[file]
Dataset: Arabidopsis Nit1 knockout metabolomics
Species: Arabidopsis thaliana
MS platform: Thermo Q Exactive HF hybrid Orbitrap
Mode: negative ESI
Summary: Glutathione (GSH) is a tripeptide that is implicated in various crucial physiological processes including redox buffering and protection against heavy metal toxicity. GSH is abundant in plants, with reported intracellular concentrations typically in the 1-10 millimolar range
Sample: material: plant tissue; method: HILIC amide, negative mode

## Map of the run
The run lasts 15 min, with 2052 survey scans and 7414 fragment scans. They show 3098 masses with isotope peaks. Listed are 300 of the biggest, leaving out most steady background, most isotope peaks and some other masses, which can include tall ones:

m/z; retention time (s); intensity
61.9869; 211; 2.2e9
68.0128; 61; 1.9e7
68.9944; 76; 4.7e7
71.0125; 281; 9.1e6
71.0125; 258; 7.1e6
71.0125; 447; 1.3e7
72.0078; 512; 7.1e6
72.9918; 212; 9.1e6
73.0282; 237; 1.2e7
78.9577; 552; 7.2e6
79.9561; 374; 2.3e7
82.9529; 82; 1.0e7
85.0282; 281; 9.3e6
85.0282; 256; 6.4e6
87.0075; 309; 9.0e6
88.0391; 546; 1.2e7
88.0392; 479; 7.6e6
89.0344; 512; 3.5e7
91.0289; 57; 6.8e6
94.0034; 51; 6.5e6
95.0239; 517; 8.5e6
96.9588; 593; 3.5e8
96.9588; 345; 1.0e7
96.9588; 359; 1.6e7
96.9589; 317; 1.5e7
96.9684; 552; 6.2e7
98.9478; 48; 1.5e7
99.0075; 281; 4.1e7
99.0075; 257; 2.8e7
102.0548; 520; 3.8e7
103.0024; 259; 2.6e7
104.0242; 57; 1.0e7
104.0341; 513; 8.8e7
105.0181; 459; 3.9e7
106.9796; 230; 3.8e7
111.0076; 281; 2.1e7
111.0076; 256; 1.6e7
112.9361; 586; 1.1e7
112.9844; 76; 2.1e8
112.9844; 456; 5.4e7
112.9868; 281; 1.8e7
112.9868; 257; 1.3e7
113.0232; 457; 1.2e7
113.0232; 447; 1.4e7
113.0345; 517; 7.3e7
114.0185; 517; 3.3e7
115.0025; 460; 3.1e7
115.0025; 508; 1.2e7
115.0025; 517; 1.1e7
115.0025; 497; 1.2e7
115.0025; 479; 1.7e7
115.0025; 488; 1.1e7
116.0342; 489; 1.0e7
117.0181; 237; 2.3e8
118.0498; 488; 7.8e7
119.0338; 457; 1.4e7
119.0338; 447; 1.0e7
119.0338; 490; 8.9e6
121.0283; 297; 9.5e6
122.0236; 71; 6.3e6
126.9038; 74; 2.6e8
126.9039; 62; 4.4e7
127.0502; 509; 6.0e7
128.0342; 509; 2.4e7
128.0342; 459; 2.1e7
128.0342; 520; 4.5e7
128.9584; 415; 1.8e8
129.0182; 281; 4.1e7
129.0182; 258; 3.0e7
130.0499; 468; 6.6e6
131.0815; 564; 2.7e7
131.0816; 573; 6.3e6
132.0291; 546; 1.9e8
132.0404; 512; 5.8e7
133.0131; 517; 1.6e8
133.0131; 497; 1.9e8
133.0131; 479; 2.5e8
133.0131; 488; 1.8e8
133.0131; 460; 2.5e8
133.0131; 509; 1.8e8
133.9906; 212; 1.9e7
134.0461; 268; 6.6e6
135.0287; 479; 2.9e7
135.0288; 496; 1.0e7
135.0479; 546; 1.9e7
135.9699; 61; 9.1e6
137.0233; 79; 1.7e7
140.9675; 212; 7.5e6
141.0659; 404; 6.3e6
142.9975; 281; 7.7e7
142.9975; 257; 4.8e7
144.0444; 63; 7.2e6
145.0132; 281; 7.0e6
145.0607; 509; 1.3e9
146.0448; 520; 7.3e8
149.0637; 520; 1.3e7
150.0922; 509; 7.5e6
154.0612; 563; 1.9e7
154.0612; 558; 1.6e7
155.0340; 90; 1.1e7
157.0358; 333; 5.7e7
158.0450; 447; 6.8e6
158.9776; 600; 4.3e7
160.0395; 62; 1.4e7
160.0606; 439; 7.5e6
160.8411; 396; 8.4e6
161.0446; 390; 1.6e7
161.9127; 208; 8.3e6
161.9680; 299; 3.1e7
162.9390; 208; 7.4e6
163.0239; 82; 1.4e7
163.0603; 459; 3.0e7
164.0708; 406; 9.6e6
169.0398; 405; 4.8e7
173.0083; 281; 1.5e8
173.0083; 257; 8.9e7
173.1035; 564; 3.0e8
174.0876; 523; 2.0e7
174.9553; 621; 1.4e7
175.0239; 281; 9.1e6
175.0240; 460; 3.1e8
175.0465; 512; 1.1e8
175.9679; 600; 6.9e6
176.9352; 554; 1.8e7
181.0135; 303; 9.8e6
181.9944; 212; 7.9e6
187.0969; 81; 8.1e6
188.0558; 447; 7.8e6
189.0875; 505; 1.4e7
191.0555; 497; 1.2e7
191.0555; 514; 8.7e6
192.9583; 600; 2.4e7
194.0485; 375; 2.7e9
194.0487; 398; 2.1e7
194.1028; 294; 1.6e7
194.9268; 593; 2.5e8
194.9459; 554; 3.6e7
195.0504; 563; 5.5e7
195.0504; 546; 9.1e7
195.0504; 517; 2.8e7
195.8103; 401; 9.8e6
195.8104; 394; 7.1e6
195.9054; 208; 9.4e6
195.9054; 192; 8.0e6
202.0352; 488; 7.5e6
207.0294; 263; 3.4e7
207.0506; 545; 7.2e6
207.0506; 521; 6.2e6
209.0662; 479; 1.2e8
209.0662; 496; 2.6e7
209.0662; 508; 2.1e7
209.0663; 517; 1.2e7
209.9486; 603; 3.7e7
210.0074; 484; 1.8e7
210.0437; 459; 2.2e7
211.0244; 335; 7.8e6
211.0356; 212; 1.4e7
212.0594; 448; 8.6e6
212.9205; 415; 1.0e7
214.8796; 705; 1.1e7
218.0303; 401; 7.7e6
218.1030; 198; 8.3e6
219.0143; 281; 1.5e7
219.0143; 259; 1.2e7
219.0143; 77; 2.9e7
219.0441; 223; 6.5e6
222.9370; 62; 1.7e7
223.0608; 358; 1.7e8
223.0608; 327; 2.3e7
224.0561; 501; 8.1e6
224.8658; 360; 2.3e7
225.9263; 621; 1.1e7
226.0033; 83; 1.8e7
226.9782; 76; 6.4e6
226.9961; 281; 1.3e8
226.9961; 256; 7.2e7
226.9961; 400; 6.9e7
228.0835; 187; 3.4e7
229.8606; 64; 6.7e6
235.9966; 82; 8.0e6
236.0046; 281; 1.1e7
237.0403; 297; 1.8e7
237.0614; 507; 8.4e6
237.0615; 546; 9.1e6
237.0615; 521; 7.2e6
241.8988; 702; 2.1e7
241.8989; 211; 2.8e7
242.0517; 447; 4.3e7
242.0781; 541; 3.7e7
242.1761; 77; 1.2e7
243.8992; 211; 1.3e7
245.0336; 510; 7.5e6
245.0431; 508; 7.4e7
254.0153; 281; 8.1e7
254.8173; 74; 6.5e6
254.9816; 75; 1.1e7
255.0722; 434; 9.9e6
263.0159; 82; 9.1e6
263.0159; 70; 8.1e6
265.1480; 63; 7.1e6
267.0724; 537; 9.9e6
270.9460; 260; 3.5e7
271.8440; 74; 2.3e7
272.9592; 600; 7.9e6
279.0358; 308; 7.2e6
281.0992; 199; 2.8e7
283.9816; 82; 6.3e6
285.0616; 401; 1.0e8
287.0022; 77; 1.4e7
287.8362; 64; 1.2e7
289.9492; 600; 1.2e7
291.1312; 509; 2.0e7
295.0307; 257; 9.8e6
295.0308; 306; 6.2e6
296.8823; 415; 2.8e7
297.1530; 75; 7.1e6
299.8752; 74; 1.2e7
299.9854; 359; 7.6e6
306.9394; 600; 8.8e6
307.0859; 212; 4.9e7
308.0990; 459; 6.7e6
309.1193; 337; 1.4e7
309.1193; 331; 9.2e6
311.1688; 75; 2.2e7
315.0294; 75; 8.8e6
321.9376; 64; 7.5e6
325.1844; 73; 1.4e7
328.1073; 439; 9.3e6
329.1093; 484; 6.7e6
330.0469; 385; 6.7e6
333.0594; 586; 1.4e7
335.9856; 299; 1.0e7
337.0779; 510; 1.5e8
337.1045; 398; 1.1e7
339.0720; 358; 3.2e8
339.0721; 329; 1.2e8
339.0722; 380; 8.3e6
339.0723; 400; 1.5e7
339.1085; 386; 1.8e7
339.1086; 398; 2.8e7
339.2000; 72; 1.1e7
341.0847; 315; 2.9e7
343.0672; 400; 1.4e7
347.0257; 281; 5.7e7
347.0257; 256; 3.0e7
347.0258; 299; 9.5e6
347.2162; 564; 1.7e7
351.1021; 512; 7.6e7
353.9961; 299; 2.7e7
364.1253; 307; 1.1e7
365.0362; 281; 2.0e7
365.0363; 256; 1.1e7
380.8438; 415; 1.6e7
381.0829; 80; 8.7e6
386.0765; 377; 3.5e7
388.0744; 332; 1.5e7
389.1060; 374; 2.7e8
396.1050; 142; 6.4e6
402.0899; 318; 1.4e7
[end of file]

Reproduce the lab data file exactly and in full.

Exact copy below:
Dataset: Arabidopsis Nit1 knockout metabolomics
Species: Arabidopsis thaliana
MS platform: Thermo Q Exactive HF hybrid Orbitrap
Mode: negative ESI
Summary: Glutathione (GSH) is a tripeptide that is implicated in various crucial physiological processes including redox buffering and protection against heavy metal toxicity. GSH is abundant in plants, with reported intracellular concentrations typically in the 1-10 millimolar range
Sample: material: plant tissue; method: HILIC amide, negative mode

## Map of the run
The run lasts 15 min, with 2052 survey scans and 7414 fragment scans. They show 3098 masses with isotope peaks. Listed are 300 of the biggest, leaving out most steady background, most isotope peaks and some other masses, which can include tall ones:

m/z; retention time (s); intensity
61.9869; 211; 2.2e9
68.0128; 61; 1.9e7
68.9944; 76; 4.7e7
71.0125; 281; 9.1e6
71.0125; 258; 7.1e6
71.0125; 447; 1.3e7
72.0078; 512; 7.1e6
72.9918; 212; 9.1e6
73.0282; 237; 1.2e7
78.9577; 552; 7.2e6
79.9561; 374; 2.3e7
82.9529; 82; 1.0e7
85.0282; 281; 9.3e6
85.0282; 256; 6.4e6
87.0075; 309; 9.0e6
88.0391; 546; 1.2e7
88.0392; 479; 7.6e6
89.0344; 512; 3.5e7
91.0289; 57; 6.8e6
94.0034; 51; 6.5e6
95.0239; 517; 8.5e6
96.9588; 593; 3.5e8
96.9588; 345; 1.0e7
96.9588; 359; 1.6e7
96.9589; 317; 1.5e7
96.9684; 552; 6.2e7
98.9478; 48; 1.5e7
99.0075; 281; 4.1e7
99.0075; 257; 2.8e7
102.0548; 520; 3.8e7
103.0024; 259; 2.6e7
104.0242; 57; 1.0e7
104.0341; 513; 8.8e7
105.0181; 459; 3.9e7
106.9796; 230; 3.8e7
111.0076; 281; 2.1e7
111.0076; 256; 1.6e7
112.9361; 586; 1.1e7
112.9844; 76; 2.1e8
112.9844; 456; 5.4e7
112.9868; 281; 1.8e7
112.9868; 257; 1.3e7
113.0232; 457; 1.2e7
113.0232; 447; 1.4e7
113.0345; 517; 7.3e7
114.0185; 517; 3.3e7
115.0025; 460; 3.1e7
115.0025; 508; 1.2e7
115.0025; 517; 1.1e7
115.0025; 497; 1.2e7
115.0025; 479; 1.7e7
115.0025; 488; 1.1e7
116.0342; 489; 1.0e7
117.0181; 237; 2.3e8
118.0498; 488; 7.8e7
119.0338; 457; 1.4e7
119.0338; 447; 1.0e7
119.0338; 490; 8.9e6
121.0283; 297; 9.5e6
122.0236; 71; 6.3e6
126.9038; 74; 2.6e8
126.9039; 62; 4.4e7
127.0502; 509; 6.0e7
128.0342; 509; 2.4e7
128.0342; 459; 2.1e7
128.0342; 520; 4.5e7
128.9584; 415; 1.8e8
129.0182; 281; 4.1e7
129.0182; 258; 3.0e7
130.0499; 468; 6.6e6
131.0815; 564; 2.7e7
131.0816; 573; 6.3e6
132.0291; 546; 1.9e8
132.0404; 512; 5.8e7
133.0131; 517; 1.6e8
133.0131; 497; 1.9e8
133.0131; 479; 2.5e8
133.0131; 488; 1.8e8
133.0131; 460; 2.5e8
133.0131; 509; 1.8e8
133.9906; 212; 1.9e7
134.0461; 268; 6.6e6
135.0287; 479; 2.9e7
135.0288; 496; 1.0e7
135.0479; 546; 1.9e7
135.9699; 61; 9.1e6
137.0233; 79; 1.7e7
140.9675; 212; 7.5e6
141.0659; 404; 6.3e6
142.9975; 281; 7.7e7
142.9975; 257; 4.8e7
144.0444; 63; 7.2e6
145.0132; 281; 7.0e6
145.0607; 509; 1.3e9
146.0448; 520; 7.3e8
149.0637; 520; 1.3e7
150.0922; 509; 7.5e6
154.0612; 563; 1.9e7
154.0612; 558; 1.6e7
155.0340; 90; 1.1e7
157.0358; 333; 5.7e7
158.0450; 447; 6.8e6
158.9776; 600; 4.3e7
160.0395; 62; 1.4e7
160.0606; 439; 7.5e6
160.8411; 396; 8.4e6
161.0446; 390; 1.6e7
161.9127; 208; 8.3e6
161.9680; 299; 3.1e7
162.9390; 208; 7.4e6
163.0239; 82; 1.4e7
163.0603; 459; 3.0e7
164.0708; 406; 9.6e6
169.0398; 405; 4.8e7
173.0083; 281; 1.5e8
173.0083; 257; 8.9e7
173.1035; 564; 3.0e8
174.0876; 523; 2.0e7
174.9553; 621; 1.4e7
175.0239; 281; 9.1e6
175.0240; 460; 3.1e8
175.0465; 512; 1.1e8
175.9679; 600; 6.9e6
176.9352; 554; 1.8e7
181.0135; 303; 9.8e6
181.9944; 212; 7.9e6
187.0969; 81; 8.1e6
188.0558; 447; 7.8e6
189.0875; 505; 1.4e7
191.0555; 497; 1.2e7
191.0555; 514; 8.7e6
192.9583; 600; 2.4e7
194.0485; 375; 2.7e9
194.0487; 398; 2.1e7
194.1028; 294; 1.6e7
194.9268; 593; 2.5e8
194.9459; 554; 3.6e7
195.0504; 563; 5.5e7
195.0504; 546; 9.1e7
195.0504; 517; 2.8e7
195.8103; 401; 9.8e6
195.8104; 394; 7.1e6
195.9054; 208; 9.4e6
195.9054; 192; 8.0e6
202.0352; 488; 7.5e6
207.0294; 263; 3.4e7
207.0506; 545; 7.2e6
207.0506; 521; 6.2e6
209.0662; 479; 1.2e8
209.0662; 496; 2.6e7
209.0662; 508; 2.1e7
209.0663; 517; 1.2e7
209.9486; 603; 3.7e7
210.0074; 484; 1.8e7
210.0437; 459; 2.2e7
211.0244; 335; 7.8e6
211.0356; 212; 1.4e7
212.0594; 448; 8.6e6
212.9205; 415; 1.0e7
214.8796; 705; 1.1e7
218.0303; 401; 7.7e6
218.1030; 198; 8.3e6
219.0143; 281; 1.5e7
219.0143; 259; 1.2e7
219.0143; 77; 2.9e7
219.0441; 223; 6.5e6
222.9370; 62; 1.7e7
223.0608; 358; 1.7e8
223.0608; 327; 2.3e7
224.0561; 501; 8.1e6
224.8658; 360; 2.3e7
225.9263; 621; 1.1e7
226.0033; 83; 1.8e7
226.9782; 76; 6.4e6
226.9961; 281; 1.3e8
226.9961; 256; 7.2e7
226.9961; 400; 6.9e7
228.0835; 187; 3.4e7
229.8606; 64; 6.7e6
235.9966; 82; 8.0e6
236.0046; 281; 1.1e7
237.0403; 297; 1.8e7
237.0614; 507; 8.4e6
237.0615; 546; 9.1e6
237.0615; 521; 7.2e6
241.8988; 702; 2.1e7
241.8989; 211; 2.8e7
242.0517; 447; 4.3e7
242.0781; 541; 3.7e7
242.1761; 77; 1.2e7
243.8992; 211; 1.3e7
245.0336; 510; 7.5e6
245.0431; 508; 7.4e7
254.0153; 281; 8.1e7
254.8173; 74; 6.5e6
254.9816; 75; 1.1e7
255.0722; 434; 9.9e6
263.0159; 82; 9.1e6
263.0159; 70; 8.1e6
265.1480; 63; 7.1e6
267.0724; 537; 9.9e6
270.9460; 260; 3.5e7
271.8440; 74; 2.3e7
272.9592; 600; 7.9e6
279.0358; 308; 7.2e6
281.0992; 199; 2.8e7
283.9816; 82; 6.3e6
285.0616; 401; 1.0e8
287.0022; 77; 1.4e7
287.8362; 64; 1.2e7
289.9492; 600; 1.2e7
291.1312; 509; 2.0e7
295.0307; 257; 9.8e6
295.0308; 306; 6.2e6
296.8823; 415; 2.8e7
297.1530; 75; 7.1e6
299.8752; 74; 1.2e7
299.9854; 359; 7.6e6
306.9394; 600; 8.8e6
307.0859; 212; 4.9e7
308.0990; 459; 6.7e6
309.1193; 337; 1.4e7
309.1193; 331; 9.2e6
311.1688; 75; 2.2e7
315.0294; 75; 8.8e6
321.9376; 64; 7.5e6
325.1844; 73; 1.4e7
328.1073; 439; 9.3e6
329.1093; 484; 6.7e6
330.0469; 385; 6.7e6
333.0594; 586; 1.4e7
335.9856; 299; 1.0e7
337.0779; 510; 1.5e8
337.1045; 398; 1.1e7
339.0720; 358; 3.2e8
339.0721; 329; 1.2e8
339.0722; 380; 8.3e6
339.0723; 400; 1.5e7
339.1085; 386; 1.8e7
339.1086; 398; 2.8e7
339.2000; 72; 1.1e7
341.0847; 315; 2.9e7
343.0672; 400; 1.4e7
347.0257; 281; 5.7e7
347.0257; 256; 3.0e7
347.0258; 299; 9.5e6
347.2162; 564; 1.7e7
351.1021; 512; 7.6e7
353.9961; 299; 2.7e7
364.1253; 307; 1.1e7
365.0362; 281; 2.0e7
365.0363; 256; 1.1e7
380.8438; 415; 1.6e7
381.0829; 80; 8.7e6
386.0765; 377; 3.5e7
388.0744; 332; 1.5e7
389.1060; 374; 2.7e8
396.1050; 142; 6.4e6
402.0899; 318; 1.4e7